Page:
From this ideology, we see that unstable and untrustworthy tests coupled with a blasé mind-set can lead to disaster. When the thought process becomes accepting of flaky tests, we begin to lose trust in the process and may ignore tests that sometimes pass and sometimes fail. Eventually, this can result in a major problem.
Consumer Driven Contract Testing (CDCT) is an alternative approach to traditional integration testing that gives you tests that are quicker to execute and more maintainable at scale. It is a method of verifying that all microservices are speaking the same language. This method works in the way that it sounds — you test contract agreements between API consumers and API providers. You are essentially creating what look like unit tests which validate that your APIs are functioning properly at any given time and according to your contract.
A set of expectations forms a contract that is produced by the consumer and shared with the provider. Contract obligations are verified by providers with tests that can be run in isolation, without having to set up integration testing environments. This lets them evolve independently and give immediate feedback when they’ve broken any of their API consumers.
Contract testing can be used anywhere where you have two services that need to communicate with each other. However, it is especially useful in environments with many services, as can be found in microservice architecture.
This type of testing isn’t new, however it has recently found a resurgence in popularity as microservice based applications have increased in popularity. While there are a number of ways to create consumer driven contracts, the rest of the post is going to look at an open-source framework called Pact.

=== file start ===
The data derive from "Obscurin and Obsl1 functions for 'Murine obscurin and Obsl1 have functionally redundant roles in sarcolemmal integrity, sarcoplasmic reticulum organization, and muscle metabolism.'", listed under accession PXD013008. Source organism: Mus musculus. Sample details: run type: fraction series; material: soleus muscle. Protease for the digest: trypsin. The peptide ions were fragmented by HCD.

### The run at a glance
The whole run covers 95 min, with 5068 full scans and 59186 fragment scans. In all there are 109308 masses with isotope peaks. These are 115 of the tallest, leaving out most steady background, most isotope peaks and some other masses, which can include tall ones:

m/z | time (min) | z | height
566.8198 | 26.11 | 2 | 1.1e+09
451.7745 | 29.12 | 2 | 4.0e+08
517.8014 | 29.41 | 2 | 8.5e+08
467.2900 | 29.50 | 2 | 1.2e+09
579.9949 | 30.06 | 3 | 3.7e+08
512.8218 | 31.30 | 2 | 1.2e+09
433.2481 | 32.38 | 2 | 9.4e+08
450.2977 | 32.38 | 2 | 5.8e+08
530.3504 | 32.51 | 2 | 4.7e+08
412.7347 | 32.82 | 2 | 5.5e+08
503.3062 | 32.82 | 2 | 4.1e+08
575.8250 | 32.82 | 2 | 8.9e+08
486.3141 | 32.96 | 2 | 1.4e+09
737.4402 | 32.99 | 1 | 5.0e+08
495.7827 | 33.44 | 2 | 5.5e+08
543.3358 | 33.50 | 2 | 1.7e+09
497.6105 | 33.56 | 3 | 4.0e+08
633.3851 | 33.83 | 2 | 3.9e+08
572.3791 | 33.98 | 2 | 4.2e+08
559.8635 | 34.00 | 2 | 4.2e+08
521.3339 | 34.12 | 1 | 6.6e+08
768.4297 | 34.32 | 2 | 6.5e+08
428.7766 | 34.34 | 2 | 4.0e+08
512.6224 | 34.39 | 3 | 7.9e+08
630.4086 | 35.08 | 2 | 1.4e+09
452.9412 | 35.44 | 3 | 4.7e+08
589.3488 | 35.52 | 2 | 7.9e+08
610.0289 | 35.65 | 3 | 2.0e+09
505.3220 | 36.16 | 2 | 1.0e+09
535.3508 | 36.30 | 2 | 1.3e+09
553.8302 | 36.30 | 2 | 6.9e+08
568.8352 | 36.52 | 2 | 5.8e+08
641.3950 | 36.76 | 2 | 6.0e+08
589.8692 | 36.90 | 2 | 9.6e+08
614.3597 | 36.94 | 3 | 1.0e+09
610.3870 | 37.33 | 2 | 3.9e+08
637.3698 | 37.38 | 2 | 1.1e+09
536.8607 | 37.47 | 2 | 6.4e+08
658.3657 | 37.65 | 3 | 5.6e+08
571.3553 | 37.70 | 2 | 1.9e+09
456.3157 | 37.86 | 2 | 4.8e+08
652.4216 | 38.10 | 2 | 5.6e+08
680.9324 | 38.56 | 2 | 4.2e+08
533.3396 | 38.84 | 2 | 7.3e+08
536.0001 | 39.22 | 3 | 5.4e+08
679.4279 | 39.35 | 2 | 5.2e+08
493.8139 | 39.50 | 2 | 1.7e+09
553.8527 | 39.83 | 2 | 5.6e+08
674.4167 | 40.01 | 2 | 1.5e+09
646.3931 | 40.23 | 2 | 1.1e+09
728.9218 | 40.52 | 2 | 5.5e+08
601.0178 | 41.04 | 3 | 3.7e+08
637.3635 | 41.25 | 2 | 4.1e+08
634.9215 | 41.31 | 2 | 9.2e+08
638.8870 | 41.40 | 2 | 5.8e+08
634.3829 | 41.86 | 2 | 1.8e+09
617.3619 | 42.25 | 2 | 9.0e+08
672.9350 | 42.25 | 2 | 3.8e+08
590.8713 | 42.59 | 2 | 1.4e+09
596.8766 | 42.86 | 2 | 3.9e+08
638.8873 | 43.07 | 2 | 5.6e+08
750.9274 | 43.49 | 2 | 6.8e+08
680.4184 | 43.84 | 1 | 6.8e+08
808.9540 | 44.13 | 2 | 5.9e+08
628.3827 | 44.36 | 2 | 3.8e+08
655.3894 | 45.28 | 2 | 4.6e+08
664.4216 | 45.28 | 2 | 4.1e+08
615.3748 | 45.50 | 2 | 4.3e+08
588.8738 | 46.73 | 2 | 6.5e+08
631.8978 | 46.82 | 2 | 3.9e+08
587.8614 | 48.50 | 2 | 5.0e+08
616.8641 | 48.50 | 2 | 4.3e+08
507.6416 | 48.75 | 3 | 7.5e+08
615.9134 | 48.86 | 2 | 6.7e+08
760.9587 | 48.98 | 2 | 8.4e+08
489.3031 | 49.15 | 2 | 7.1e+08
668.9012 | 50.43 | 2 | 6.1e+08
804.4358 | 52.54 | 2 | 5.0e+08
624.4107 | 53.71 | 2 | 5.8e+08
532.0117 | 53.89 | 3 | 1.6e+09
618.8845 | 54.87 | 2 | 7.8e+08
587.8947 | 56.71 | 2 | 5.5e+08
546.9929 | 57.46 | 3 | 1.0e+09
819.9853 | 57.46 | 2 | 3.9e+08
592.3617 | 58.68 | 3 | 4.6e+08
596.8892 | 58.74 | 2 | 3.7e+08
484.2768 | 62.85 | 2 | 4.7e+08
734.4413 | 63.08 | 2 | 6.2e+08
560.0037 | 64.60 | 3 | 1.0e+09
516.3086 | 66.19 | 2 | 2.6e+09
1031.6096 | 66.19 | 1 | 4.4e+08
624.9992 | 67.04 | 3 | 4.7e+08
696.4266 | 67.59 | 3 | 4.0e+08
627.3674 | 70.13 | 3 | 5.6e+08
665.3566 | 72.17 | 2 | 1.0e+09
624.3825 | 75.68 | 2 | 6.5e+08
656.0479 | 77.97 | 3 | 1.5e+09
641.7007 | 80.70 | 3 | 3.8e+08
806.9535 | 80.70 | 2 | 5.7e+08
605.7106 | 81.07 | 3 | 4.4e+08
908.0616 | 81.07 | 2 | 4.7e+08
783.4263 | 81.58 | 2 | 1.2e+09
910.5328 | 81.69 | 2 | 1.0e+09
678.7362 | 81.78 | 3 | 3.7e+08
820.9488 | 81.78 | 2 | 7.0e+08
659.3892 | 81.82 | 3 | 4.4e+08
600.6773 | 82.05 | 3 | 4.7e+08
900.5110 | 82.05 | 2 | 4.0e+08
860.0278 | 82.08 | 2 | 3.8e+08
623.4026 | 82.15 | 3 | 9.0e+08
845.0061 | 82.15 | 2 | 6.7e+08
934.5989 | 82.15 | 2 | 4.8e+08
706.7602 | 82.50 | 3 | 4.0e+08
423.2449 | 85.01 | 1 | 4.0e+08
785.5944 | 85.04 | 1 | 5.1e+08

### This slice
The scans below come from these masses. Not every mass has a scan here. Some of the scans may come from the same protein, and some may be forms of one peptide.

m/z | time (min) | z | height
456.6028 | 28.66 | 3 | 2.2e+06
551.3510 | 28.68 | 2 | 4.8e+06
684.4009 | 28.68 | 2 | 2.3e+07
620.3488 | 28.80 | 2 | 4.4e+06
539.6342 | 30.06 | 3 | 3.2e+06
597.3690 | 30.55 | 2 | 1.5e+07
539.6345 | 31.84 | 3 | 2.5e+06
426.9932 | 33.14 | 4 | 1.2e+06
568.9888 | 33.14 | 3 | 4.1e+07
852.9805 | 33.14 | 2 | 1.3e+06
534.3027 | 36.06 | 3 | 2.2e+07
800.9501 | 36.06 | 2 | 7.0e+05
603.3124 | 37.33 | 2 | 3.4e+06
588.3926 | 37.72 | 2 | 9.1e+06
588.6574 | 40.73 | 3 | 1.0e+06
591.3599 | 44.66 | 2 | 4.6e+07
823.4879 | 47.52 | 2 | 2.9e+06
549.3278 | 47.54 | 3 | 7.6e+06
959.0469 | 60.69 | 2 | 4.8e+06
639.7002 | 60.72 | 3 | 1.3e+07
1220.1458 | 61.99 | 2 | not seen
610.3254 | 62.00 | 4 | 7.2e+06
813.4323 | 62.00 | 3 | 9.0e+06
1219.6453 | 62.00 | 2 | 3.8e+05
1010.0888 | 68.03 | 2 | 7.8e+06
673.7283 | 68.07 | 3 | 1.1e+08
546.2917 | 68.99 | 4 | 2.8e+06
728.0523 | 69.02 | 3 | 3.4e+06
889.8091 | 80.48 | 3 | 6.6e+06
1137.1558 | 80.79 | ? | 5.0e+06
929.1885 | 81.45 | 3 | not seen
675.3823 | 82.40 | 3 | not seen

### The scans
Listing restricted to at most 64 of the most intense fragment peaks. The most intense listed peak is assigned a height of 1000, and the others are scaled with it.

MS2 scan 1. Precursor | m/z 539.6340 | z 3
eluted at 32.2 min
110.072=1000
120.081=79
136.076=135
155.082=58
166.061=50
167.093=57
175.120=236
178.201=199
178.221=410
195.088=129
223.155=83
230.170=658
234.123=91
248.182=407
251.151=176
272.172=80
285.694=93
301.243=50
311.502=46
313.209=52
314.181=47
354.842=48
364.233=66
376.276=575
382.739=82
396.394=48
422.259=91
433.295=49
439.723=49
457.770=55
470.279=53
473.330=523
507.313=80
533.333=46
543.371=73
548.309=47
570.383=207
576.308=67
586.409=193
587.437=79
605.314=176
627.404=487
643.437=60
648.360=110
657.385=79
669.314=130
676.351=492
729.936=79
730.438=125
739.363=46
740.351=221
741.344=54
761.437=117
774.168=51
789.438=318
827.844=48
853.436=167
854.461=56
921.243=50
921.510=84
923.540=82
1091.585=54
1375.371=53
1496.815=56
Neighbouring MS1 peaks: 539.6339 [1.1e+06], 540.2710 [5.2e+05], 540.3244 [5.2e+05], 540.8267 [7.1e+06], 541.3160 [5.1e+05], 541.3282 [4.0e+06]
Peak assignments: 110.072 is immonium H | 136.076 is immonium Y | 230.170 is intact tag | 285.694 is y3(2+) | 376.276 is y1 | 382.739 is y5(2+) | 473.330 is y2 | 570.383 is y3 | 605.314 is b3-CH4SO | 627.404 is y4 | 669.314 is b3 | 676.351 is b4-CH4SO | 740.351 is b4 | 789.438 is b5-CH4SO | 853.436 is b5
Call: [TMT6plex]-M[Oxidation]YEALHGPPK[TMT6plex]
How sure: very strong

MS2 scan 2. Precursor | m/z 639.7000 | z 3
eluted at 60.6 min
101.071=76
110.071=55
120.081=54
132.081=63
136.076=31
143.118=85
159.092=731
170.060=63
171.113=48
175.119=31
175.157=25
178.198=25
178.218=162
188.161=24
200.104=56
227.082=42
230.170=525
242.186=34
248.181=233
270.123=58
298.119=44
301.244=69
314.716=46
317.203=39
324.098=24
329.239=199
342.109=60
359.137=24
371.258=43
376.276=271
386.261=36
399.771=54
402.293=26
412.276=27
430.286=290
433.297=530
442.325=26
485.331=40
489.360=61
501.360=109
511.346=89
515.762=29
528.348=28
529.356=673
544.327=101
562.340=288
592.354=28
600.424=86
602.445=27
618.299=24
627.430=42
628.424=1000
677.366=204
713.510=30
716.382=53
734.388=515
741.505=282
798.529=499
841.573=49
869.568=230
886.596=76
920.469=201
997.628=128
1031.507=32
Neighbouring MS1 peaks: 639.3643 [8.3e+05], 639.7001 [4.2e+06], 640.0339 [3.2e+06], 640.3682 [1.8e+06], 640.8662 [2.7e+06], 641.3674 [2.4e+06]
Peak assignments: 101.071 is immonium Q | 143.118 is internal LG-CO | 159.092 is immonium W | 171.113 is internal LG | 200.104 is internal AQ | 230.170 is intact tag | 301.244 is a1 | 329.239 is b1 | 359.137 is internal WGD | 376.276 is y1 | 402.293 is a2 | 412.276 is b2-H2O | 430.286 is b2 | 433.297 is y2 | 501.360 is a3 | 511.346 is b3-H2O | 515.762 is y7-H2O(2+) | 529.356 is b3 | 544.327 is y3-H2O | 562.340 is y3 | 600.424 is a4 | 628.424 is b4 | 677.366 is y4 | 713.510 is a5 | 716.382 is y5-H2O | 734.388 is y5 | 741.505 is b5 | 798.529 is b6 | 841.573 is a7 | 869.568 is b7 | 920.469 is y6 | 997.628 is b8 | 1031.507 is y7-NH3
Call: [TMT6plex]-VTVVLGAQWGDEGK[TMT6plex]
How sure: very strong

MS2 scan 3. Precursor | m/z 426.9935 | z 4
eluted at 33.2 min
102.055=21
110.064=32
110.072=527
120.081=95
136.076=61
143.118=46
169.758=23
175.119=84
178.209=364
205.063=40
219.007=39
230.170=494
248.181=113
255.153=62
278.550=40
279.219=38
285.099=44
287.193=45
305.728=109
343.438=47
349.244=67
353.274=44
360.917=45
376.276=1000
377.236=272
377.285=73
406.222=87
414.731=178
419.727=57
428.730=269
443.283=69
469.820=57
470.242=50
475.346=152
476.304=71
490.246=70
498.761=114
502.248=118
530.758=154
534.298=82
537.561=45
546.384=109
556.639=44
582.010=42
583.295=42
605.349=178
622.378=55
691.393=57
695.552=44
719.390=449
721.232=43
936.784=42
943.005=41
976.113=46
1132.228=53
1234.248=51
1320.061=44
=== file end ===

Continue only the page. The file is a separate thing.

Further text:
Pact is a contract testing tool. In Pact terminology, a pact is a contract that is made between a consumer of an API and the API provider, with each pact being a JSON document containing a collection of interactions. These interactions contain what the consumer is expected to send to the provider and a minimal expected response the consumer wants the provider to return. Pact ensures that services are communicating with each other as described in the contract.
With Pact, the contract is created by the consumer and verified by the provider. A major advantage of this pattern is that only the parts of the API that are used by the consumer get tested. This means, provider behaviour not used by current consumers can be changed without breaking tests.
One down side you’ll quickly discover is that now you have to start thinking about how to share contracts between builds and how to manage their versions. Fortunately, Pact Broker is a tool that can help you with that.
To use Pact successfully, everybody must be on board. That is to say, both the consumer and the provider project teams have to both agree to use Pact. The consumer has to set expectations and generate the contract and the provider has to verify it. If any of these steps are missing, the approach will not work.
If both the consumer and provider microservice are managed by the same team, the use of Pact should be relatively straightforward. If different teams within the same organisation agree to be involved, they both need to use Consumer Driven Contract Testing.
On the other hand, if you are providing a public API, meaning that you don’t know who your consumers are, CDCT won’t work. Since the consumer defines how the provider behaves, if we don’t know who the consumers are, the provider has nothing to verify.
To choose the best way of testing your microservices, you have to identity what is the best fit for the needs of your application and your team. Investing time learning about the alternatives that are out there and the best way to execute them will pay dividends in the end.
This article is based on my talk “Consumer Driven Contract Testing with Pact”.
For a more in-depth introduction to consumer driven contract testing with Pact, I’ve put together the following blog posts.